• The difficulty lies not so much in developing new ideas as in escaping from old ones.

    John Maynard Keynes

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The Iron Capital Blog: Perspective


© sshepard Link License
  • Iron Capital Perspectives
  • May 19, 2021
  • Chuck Osborne

Academic Fraud

These ideas – a cancel culture, safe spaces, and trigger warnings – are antithetical to education. A truly educated person is open-minded, not afraid of being challenged, and perhaps most importantly capable of changing her mind and willing to do so in light of facts and reason. An educated person doesn’t burn books or tear down statues; in fact, they do the very opposite.


© Sadeugra Link License
  • Iron Capital Perspectives
  • April 29, 2021
  • Chuck Osborne

Don’t Mask the Symptom, Fix the Problem

Politicians are good at identifying symptoms that bother us – these are the building blocks of campaigns. Symptoms are easy to identify. It is also easy to identify ways of masking those symptoms, and it is a lot easier to mask them than to fix the problem. The student loan crisis is a great example. The political solution is to forgive the debt; but the problem is not the debt, it’s the cost of education.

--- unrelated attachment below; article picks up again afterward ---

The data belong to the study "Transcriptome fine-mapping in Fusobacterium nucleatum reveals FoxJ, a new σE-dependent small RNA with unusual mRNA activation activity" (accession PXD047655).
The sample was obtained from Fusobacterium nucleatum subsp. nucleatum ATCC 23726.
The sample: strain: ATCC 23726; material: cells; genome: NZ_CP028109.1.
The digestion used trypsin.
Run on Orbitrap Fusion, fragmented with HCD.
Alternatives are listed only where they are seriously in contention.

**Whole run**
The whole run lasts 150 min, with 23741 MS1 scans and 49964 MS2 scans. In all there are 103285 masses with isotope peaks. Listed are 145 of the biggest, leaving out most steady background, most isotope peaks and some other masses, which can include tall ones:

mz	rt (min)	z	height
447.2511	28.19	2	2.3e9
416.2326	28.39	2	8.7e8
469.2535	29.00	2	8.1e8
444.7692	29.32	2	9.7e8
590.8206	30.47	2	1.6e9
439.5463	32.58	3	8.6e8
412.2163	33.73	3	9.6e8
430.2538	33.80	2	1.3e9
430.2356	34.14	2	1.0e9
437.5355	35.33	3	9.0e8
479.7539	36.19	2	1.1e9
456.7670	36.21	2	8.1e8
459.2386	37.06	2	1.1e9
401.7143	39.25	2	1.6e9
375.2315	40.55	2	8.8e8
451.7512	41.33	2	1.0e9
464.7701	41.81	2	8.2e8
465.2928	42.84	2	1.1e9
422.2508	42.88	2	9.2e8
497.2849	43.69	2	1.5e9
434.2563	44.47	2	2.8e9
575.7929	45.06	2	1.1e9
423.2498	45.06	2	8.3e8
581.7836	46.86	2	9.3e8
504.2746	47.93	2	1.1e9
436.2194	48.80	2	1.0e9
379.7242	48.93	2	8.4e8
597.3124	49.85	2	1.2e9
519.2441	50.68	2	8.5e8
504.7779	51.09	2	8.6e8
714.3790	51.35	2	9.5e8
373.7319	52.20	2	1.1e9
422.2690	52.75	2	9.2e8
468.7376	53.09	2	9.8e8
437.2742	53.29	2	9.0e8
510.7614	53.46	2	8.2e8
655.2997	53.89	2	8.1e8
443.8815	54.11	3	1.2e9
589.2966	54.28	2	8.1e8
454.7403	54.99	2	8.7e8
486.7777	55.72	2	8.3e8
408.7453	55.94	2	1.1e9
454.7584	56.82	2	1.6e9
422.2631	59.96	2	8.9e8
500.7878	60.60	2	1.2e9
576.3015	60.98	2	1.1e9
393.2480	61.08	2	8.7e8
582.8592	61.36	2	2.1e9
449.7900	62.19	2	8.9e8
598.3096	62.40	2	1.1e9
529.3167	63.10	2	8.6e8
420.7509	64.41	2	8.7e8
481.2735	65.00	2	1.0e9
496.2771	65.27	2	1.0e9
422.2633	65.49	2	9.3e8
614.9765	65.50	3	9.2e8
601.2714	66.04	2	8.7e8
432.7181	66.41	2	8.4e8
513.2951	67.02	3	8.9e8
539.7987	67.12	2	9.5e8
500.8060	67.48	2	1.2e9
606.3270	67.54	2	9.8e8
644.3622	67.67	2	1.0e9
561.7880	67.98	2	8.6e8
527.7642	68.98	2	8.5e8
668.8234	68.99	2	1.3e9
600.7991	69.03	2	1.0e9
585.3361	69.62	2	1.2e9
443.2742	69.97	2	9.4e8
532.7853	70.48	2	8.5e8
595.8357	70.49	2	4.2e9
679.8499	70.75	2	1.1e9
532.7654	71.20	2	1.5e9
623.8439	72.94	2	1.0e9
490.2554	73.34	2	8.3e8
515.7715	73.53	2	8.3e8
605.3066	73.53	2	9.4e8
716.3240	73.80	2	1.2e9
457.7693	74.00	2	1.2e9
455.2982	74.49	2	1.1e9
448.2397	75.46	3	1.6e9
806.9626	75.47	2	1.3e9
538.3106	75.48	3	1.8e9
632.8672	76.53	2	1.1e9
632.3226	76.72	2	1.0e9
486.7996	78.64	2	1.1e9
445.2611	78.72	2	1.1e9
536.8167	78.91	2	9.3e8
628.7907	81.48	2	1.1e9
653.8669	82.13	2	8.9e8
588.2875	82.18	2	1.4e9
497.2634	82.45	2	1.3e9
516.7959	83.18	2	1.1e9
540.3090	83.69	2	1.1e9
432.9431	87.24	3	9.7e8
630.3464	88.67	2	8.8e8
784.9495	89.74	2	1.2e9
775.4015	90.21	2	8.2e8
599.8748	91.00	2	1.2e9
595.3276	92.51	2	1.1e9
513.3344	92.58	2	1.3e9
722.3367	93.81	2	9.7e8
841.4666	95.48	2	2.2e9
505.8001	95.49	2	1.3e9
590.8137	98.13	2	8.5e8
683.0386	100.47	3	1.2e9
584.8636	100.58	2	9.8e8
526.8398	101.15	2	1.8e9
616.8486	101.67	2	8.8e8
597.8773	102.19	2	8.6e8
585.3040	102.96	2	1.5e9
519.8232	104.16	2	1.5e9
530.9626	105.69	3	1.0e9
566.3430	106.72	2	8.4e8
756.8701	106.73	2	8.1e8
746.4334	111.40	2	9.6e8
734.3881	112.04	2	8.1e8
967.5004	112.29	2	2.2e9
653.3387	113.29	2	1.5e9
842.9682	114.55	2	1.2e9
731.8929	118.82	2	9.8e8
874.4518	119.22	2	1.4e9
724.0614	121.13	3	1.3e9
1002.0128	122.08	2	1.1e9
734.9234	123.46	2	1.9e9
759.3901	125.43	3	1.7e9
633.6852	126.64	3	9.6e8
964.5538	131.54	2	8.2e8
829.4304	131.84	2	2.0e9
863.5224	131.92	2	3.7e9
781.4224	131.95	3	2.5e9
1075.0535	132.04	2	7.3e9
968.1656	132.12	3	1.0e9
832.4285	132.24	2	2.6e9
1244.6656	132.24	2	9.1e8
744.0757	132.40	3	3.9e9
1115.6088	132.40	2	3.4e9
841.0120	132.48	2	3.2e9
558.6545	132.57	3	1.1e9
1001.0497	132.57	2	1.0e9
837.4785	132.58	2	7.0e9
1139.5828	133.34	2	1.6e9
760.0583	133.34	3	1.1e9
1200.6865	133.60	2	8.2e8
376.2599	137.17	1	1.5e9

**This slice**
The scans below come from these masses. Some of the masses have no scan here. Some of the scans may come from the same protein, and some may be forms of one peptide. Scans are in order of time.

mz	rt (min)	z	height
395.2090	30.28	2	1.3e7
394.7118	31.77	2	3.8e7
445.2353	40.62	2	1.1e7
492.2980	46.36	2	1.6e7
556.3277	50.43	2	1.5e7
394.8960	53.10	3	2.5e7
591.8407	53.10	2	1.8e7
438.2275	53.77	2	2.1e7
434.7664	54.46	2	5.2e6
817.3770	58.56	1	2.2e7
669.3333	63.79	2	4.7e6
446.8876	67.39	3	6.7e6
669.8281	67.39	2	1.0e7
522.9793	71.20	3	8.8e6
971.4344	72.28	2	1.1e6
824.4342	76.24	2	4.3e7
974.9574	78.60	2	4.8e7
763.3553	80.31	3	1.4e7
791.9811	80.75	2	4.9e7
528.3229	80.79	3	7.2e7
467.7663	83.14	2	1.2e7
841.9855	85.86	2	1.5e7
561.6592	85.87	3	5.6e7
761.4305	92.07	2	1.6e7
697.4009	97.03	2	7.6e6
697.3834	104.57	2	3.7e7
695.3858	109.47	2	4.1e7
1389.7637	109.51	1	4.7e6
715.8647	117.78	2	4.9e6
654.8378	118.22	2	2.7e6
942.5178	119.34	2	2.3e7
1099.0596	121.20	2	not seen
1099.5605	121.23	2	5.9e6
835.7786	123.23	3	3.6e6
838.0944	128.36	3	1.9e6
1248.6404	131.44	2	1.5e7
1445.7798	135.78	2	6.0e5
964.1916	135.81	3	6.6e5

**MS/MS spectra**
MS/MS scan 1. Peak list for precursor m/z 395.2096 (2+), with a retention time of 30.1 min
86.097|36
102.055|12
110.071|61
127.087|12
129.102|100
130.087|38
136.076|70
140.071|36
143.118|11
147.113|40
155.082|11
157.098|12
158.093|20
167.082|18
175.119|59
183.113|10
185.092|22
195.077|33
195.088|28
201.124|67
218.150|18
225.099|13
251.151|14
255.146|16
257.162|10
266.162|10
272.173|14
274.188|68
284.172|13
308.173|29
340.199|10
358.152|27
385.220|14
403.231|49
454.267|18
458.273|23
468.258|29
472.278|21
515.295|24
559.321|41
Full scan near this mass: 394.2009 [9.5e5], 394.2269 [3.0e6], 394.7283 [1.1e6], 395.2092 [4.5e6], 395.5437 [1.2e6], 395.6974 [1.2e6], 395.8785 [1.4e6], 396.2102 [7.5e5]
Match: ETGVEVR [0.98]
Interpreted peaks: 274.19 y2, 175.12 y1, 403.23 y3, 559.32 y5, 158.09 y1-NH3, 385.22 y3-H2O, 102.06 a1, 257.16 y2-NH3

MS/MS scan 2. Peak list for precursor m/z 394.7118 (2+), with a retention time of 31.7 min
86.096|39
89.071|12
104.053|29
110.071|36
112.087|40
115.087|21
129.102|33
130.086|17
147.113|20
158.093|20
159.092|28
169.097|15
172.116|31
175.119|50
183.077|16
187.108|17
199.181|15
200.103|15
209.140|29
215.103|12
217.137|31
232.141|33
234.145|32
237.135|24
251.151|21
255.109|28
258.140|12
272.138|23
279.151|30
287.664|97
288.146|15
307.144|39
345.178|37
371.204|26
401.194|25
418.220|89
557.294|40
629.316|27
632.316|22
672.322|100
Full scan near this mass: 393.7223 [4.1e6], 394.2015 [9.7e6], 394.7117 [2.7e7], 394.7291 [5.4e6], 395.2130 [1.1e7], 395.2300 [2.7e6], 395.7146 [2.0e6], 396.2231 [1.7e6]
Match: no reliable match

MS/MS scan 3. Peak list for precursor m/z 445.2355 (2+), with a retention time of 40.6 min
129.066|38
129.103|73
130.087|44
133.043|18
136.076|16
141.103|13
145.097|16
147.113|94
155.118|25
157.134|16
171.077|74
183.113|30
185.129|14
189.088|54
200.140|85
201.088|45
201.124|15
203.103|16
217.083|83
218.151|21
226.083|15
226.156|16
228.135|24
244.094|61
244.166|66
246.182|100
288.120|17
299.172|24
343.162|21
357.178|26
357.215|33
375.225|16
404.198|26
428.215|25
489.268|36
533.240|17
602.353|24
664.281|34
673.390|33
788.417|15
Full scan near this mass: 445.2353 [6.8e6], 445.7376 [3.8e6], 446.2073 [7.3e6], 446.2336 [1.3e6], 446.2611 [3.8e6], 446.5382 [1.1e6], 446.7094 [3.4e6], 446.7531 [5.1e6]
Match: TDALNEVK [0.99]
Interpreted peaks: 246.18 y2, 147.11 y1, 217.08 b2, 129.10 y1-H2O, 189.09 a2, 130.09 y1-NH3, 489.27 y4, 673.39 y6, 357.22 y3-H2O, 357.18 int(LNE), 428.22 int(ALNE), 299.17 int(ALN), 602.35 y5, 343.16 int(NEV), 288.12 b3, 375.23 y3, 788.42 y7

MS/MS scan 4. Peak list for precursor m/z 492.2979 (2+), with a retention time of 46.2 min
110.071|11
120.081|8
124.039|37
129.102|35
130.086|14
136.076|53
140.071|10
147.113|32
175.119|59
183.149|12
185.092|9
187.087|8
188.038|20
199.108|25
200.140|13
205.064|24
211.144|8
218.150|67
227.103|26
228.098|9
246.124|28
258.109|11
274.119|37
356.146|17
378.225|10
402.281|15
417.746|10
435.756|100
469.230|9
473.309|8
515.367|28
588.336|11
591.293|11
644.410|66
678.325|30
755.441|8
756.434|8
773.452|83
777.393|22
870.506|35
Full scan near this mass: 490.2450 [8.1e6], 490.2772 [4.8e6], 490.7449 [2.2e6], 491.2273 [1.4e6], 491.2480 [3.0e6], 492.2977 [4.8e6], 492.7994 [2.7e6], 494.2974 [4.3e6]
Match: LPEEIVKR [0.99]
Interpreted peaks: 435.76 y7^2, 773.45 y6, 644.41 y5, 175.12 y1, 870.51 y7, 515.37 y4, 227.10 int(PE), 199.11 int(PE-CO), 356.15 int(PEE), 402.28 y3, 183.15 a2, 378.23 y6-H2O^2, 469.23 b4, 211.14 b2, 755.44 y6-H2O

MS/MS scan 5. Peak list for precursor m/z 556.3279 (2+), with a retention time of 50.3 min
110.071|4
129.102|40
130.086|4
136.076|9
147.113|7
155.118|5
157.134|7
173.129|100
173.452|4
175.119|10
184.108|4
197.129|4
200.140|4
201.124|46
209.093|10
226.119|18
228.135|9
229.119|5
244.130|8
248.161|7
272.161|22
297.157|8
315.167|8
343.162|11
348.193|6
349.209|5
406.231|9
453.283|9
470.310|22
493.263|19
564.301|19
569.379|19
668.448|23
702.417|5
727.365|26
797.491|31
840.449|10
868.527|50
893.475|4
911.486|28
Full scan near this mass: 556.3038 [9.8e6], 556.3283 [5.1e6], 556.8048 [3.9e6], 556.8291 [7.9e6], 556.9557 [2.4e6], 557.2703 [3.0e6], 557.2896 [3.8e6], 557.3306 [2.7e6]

© Martinns Link License
  • Iron Capital Perspectives
  • March 31, 2021
  • Chuck Osborne

The Devil Went Down to Georgia

I’m sure everyone is aware by now that we have some new voting laws in Georgia. This “conversation” is a great example of everything wrong with our political discourse today. I have no position on this bill either way; for me, the larger issue is our level of discourse.


© JJ Gouin Link License
  • Iron Capital Perspectives
  • February 25, 2021
  • Chuck Osborne

What Should Be the Minimum?

Paraphrasing Milton Friedman: If one actually cares about people, then she must care about results. So, what would the result of a nationwide $15 minimum wage actually be?


© scyther5 Link License
  • Iron Capital Perspectives
  • February 10, 2021
  • Chuck Osborne

The Client is Not Always Right

I believe Milton Friedman put it best when he said, “One of the great mistakes is to judge policies and programs by their intentions rather than their results.”